Friday, July 10, 2009

New AR Poll: 6% Conservative Lead

Angus-Reid released a new poll yesterday, taken between July 2 and July 3 and involving 1,003 respondents. Note: this poll is older than the Strategic Counsel and EKOS polls from the past week, and both included the Angus-Reid polling days in their own polls.

The national results:

Conservatives - 36%
Liberals - 30%
New Democrats - 16%
Bloc Quebecois - 10%
Greens - 7%

This is a monster result for the Conservatives, the highest they've had in months. One has to strongly suspect, however, that this is an outlier result. Both EKOS and SC showed a much closer race, with EKOS even putting the Liberals ahead. Nevertheless, it is an indication that the Tory vote is still strong.

The Conservatives lead in most demographics in this poll: males (42%), 18-34 year olds (27%), 35-54 year olds (36%), and 55+ year olds (42%). The Liberals lead among women (34%). Regionally, the race in British Columbia is very close (41% CPC, 36% LPC), but the Tories are well ahead in Alberta and the Prairies. The race is also close in Ontario:

Conservatives - 37%
Liberals - 34%
New Democrats - 19%
Greens - 9%

This is a good result for the NDP, and as the other polls also showed a close horse-race between the two major parties, we have to believe these numbers to be pretty accurate, at least in terms of the gap.

In Quebec, the Bloc Quebecois appears to be pulling away. If you look at the opinion polling trends, a distinct lead is starting to form for the Bloc. The result:

Bloc Quebecois - 38%
Liberals - 27%
Conservatives - 16%
New Democrats - 12%
Greens - 6%

The NDP result keeps them in the picture for a seat. Finally, in Atlantic Canada this poll bucks the trend, placing the NDP in third (22%) behind the Tories (30%). The Liberals are way ahead, at 45%.

The poll also asked who was trusted to handle the economy, and Stephen Harper received a 41% trust rating compared to Michael Ignatieff's 32%. Those results are very close to the national support levels, however.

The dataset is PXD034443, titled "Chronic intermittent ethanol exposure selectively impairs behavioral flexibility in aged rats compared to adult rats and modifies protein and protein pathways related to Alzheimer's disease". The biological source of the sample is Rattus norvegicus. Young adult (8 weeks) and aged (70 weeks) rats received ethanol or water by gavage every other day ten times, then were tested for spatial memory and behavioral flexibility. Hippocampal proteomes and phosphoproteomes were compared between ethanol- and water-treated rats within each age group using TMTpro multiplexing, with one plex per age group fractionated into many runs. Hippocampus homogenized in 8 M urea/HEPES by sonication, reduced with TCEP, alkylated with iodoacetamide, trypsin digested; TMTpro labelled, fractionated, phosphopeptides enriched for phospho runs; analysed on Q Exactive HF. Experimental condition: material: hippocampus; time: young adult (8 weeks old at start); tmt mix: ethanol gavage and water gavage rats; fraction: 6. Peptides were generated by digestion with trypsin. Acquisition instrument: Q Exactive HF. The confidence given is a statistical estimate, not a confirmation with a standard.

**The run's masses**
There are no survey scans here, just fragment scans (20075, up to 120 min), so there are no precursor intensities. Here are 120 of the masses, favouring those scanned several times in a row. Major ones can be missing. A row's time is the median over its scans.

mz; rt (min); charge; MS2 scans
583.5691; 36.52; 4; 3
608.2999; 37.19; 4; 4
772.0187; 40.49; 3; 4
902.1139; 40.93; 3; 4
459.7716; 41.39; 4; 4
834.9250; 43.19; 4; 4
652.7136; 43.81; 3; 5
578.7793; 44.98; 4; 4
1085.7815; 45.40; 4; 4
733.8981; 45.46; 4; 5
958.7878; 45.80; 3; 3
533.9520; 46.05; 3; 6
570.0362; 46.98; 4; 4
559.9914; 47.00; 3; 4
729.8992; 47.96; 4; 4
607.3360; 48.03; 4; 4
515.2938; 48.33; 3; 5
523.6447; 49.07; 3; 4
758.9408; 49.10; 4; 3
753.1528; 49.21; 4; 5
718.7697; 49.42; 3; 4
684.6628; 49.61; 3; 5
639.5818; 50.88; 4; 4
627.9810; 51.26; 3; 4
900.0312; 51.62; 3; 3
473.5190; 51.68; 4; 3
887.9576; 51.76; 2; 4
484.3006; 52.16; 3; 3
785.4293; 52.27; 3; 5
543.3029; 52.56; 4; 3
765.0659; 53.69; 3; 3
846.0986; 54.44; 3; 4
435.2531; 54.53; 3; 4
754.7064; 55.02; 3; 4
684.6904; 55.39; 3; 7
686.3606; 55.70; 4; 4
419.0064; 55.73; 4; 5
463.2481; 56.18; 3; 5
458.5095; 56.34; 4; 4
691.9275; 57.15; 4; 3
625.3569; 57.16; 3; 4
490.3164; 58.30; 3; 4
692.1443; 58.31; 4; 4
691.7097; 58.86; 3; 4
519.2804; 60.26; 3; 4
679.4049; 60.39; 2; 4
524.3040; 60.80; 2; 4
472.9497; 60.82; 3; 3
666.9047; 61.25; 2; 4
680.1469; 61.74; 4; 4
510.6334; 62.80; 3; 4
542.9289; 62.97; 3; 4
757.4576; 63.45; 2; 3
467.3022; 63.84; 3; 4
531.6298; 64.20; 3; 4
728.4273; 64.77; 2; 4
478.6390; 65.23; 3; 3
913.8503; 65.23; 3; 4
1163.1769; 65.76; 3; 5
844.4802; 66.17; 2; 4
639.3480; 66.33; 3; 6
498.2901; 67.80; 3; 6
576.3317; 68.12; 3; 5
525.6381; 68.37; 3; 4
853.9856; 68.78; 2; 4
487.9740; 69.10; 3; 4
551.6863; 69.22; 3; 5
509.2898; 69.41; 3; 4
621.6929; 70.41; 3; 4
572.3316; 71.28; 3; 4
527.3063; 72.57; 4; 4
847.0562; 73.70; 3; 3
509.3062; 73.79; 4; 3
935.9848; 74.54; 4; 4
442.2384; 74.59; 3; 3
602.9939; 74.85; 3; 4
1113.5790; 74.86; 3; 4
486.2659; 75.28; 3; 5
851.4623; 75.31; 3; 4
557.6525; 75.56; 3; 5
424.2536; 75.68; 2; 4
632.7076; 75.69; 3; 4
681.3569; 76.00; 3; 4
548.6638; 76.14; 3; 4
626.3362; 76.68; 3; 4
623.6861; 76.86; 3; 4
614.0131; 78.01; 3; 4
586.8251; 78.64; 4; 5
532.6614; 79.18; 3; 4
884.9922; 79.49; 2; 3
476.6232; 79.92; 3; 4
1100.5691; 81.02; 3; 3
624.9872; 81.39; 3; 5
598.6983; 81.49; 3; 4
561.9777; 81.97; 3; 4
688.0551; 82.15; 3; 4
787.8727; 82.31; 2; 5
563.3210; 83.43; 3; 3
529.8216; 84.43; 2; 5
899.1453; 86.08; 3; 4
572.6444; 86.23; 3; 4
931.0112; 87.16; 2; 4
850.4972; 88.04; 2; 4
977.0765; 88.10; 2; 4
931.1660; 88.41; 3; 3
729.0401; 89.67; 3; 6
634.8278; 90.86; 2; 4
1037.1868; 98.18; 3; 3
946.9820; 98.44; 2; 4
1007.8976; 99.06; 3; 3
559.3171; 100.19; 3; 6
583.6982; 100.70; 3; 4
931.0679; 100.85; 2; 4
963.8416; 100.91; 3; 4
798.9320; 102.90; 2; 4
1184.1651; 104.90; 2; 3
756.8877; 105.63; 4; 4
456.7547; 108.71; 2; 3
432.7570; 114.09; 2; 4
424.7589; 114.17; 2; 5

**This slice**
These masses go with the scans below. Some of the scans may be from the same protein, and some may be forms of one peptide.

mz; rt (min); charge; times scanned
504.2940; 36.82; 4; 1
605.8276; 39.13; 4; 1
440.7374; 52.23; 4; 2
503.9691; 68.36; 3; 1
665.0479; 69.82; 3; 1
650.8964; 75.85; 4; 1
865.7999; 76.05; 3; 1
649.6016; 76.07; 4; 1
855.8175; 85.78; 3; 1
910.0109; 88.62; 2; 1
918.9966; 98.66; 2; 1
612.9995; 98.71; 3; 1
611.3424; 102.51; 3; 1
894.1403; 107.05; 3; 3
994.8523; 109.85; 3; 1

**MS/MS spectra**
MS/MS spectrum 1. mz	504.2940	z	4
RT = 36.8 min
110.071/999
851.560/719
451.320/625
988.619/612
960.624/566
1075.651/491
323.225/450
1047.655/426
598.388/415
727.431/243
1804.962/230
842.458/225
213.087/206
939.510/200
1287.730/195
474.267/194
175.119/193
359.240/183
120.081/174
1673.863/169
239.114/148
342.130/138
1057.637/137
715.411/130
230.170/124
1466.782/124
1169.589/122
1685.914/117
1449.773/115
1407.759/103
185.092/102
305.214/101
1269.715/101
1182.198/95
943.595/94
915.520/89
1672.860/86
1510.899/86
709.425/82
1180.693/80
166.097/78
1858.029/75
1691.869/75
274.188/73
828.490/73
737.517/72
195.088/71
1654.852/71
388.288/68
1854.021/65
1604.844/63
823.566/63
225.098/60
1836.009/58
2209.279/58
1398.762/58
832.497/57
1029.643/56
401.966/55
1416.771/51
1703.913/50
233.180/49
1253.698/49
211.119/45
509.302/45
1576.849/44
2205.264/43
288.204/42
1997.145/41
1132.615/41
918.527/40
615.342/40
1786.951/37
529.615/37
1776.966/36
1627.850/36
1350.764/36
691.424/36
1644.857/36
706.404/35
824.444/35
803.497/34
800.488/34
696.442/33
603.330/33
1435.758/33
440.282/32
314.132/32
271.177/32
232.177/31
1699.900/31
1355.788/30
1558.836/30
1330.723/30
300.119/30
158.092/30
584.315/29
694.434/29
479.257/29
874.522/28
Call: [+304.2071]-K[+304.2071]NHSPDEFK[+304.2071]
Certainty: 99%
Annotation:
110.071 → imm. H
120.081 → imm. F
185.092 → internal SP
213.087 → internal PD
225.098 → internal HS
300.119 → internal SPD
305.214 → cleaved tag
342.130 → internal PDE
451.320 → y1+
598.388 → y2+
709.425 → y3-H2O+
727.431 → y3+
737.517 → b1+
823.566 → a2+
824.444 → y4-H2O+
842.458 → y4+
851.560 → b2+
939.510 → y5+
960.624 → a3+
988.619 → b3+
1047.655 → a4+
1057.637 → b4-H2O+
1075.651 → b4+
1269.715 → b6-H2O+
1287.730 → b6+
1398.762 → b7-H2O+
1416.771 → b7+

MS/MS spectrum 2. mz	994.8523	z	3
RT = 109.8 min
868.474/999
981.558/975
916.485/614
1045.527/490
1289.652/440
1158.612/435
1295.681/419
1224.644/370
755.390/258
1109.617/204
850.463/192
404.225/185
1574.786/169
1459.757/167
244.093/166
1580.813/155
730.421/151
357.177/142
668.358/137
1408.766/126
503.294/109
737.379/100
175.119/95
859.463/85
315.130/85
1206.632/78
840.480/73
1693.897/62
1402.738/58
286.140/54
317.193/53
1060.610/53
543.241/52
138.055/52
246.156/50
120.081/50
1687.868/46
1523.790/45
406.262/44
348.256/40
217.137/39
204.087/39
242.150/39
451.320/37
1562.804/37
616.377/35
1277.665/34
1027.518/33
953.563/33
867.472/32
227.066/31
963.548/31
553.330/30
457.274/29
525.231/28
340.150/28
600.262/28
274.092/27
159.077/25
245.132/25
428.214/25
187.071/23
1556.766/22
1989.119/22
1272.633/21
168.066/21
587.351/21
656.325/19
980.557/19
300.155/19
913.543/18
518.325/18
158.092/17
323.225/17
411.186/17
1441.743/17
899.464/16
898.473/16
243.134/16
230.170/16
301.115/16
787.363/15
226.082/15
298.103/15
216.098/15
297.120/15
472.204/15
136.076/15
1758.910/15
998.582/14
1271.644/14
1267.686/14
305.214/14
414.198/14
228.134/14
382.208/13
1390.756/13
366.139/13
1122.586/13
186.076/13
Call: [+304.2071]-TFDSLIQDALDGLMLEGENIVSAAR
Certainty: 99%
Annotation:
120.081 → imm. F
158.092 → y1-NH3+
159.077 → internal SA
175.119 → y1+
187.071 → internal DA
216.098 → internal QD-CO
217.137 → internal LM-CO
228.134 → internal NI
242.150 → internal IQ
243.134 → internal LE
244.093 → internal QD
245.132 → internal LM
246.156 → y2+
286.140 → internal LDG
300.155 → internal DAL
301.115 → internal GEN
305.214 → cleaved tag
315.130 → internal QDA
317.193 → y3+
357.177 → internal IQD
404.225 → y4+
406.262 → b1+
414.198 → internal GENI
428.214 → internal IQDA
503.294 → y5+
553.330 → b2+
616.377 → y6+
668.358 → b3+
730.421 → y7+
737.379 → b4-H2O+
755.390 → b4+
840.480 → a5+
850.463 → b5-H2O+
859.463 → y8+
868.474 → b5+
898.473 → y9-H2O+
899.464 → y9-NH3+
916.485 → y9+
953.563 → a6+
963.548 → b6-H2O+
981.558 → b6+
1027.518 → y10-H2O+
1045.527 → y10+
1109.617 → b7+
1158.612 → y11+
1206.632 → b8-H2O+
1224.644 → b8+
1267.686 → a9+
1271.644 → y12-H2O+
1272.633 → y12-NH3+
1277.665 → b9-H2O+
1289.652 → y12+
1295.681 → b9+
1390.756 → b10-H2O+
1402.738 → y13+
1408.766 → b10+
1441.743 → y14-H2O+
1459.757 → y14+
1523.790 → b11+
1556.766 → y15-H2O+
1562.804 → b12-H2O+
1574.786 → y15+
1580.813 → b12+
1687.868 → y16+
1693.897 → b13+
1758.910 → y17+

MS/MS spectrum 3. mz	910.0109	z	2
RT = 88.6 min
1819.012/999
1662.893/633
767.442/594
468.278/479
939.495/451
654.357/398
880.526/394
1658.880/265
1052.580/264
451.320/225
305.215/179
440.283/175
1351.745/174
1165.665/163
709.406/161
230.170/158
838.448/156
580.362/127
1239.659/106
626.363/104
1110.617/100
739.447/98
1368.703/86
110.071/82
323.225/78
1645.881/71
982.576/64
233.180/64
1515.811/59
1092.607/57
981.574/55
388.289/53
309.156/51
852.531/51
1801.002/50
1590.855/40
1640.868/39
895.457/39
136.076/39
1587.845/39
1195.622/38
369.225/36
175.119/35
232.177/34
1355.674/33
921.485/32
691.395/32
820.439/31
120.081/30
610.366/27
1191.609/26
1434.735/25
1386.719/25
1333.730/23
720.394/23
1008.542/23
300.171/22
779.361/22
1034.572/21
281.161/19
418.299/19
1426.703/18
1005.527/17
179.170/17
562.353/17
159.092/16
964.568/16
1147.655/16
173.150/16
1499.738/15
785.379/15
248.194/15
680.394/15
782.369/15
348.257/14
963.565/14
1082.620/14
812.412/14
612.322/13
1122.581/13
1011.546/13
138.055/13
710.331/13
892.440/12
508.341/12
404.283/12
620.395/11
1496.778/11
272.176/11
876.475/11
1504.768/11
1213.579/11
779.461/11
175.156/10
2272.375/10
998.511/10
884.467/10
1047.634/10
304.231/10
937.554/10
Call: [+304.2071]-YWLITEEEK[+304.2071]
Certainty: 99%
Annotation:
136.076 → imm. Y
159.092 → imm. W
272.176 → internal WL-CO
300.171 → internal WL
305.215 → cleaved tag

This poll would have resulted in the following seats totals:

Conservatives - 133
Liberals - 98
Bloc Quebecois - 51
New Democrats - 26

More or less a repeat of 2006.

Strategic Counsel also posted the details of their poll. What was revealed was a weak 7% result for the NDP in Quebec, and an even worse 4% for the Greens. In Ontario, the Greens had 7%.

SC breaks things down into Ontario, Quebec, "Rest of Canada", and "West". The RoC breakdown is puzzling, as it doesn't tell us anything at all. Anyway, in the West we can look at changes from the previous SC poll in early June. The Tories have maintained themselves at 41%, the Liberals have gained five points to reach 26%, the NDP has lost two points to finish at 23%, and the Greens have lost three points and are at 10%.

Both of these polls will be added to the projection at the next weekly update.


  1. I would not call a 27% increase in Liberal seats "more or less" the same.

    Also, from the RoC you could reverse engineer an Atlantic number. Using %age and sample size you can take Ontario and the West out of the math, and come up with a very rough result for the Atlantic - though without any decimals, it is very rough.

  2. If you re-read my post, you'll see I said "more or less" the same as the 2006 result, not the 2008 result.

    I prefer not to have rough calculations, and with all the polling data out there, it isn't really required.

  3. Sorry, you are right, my error.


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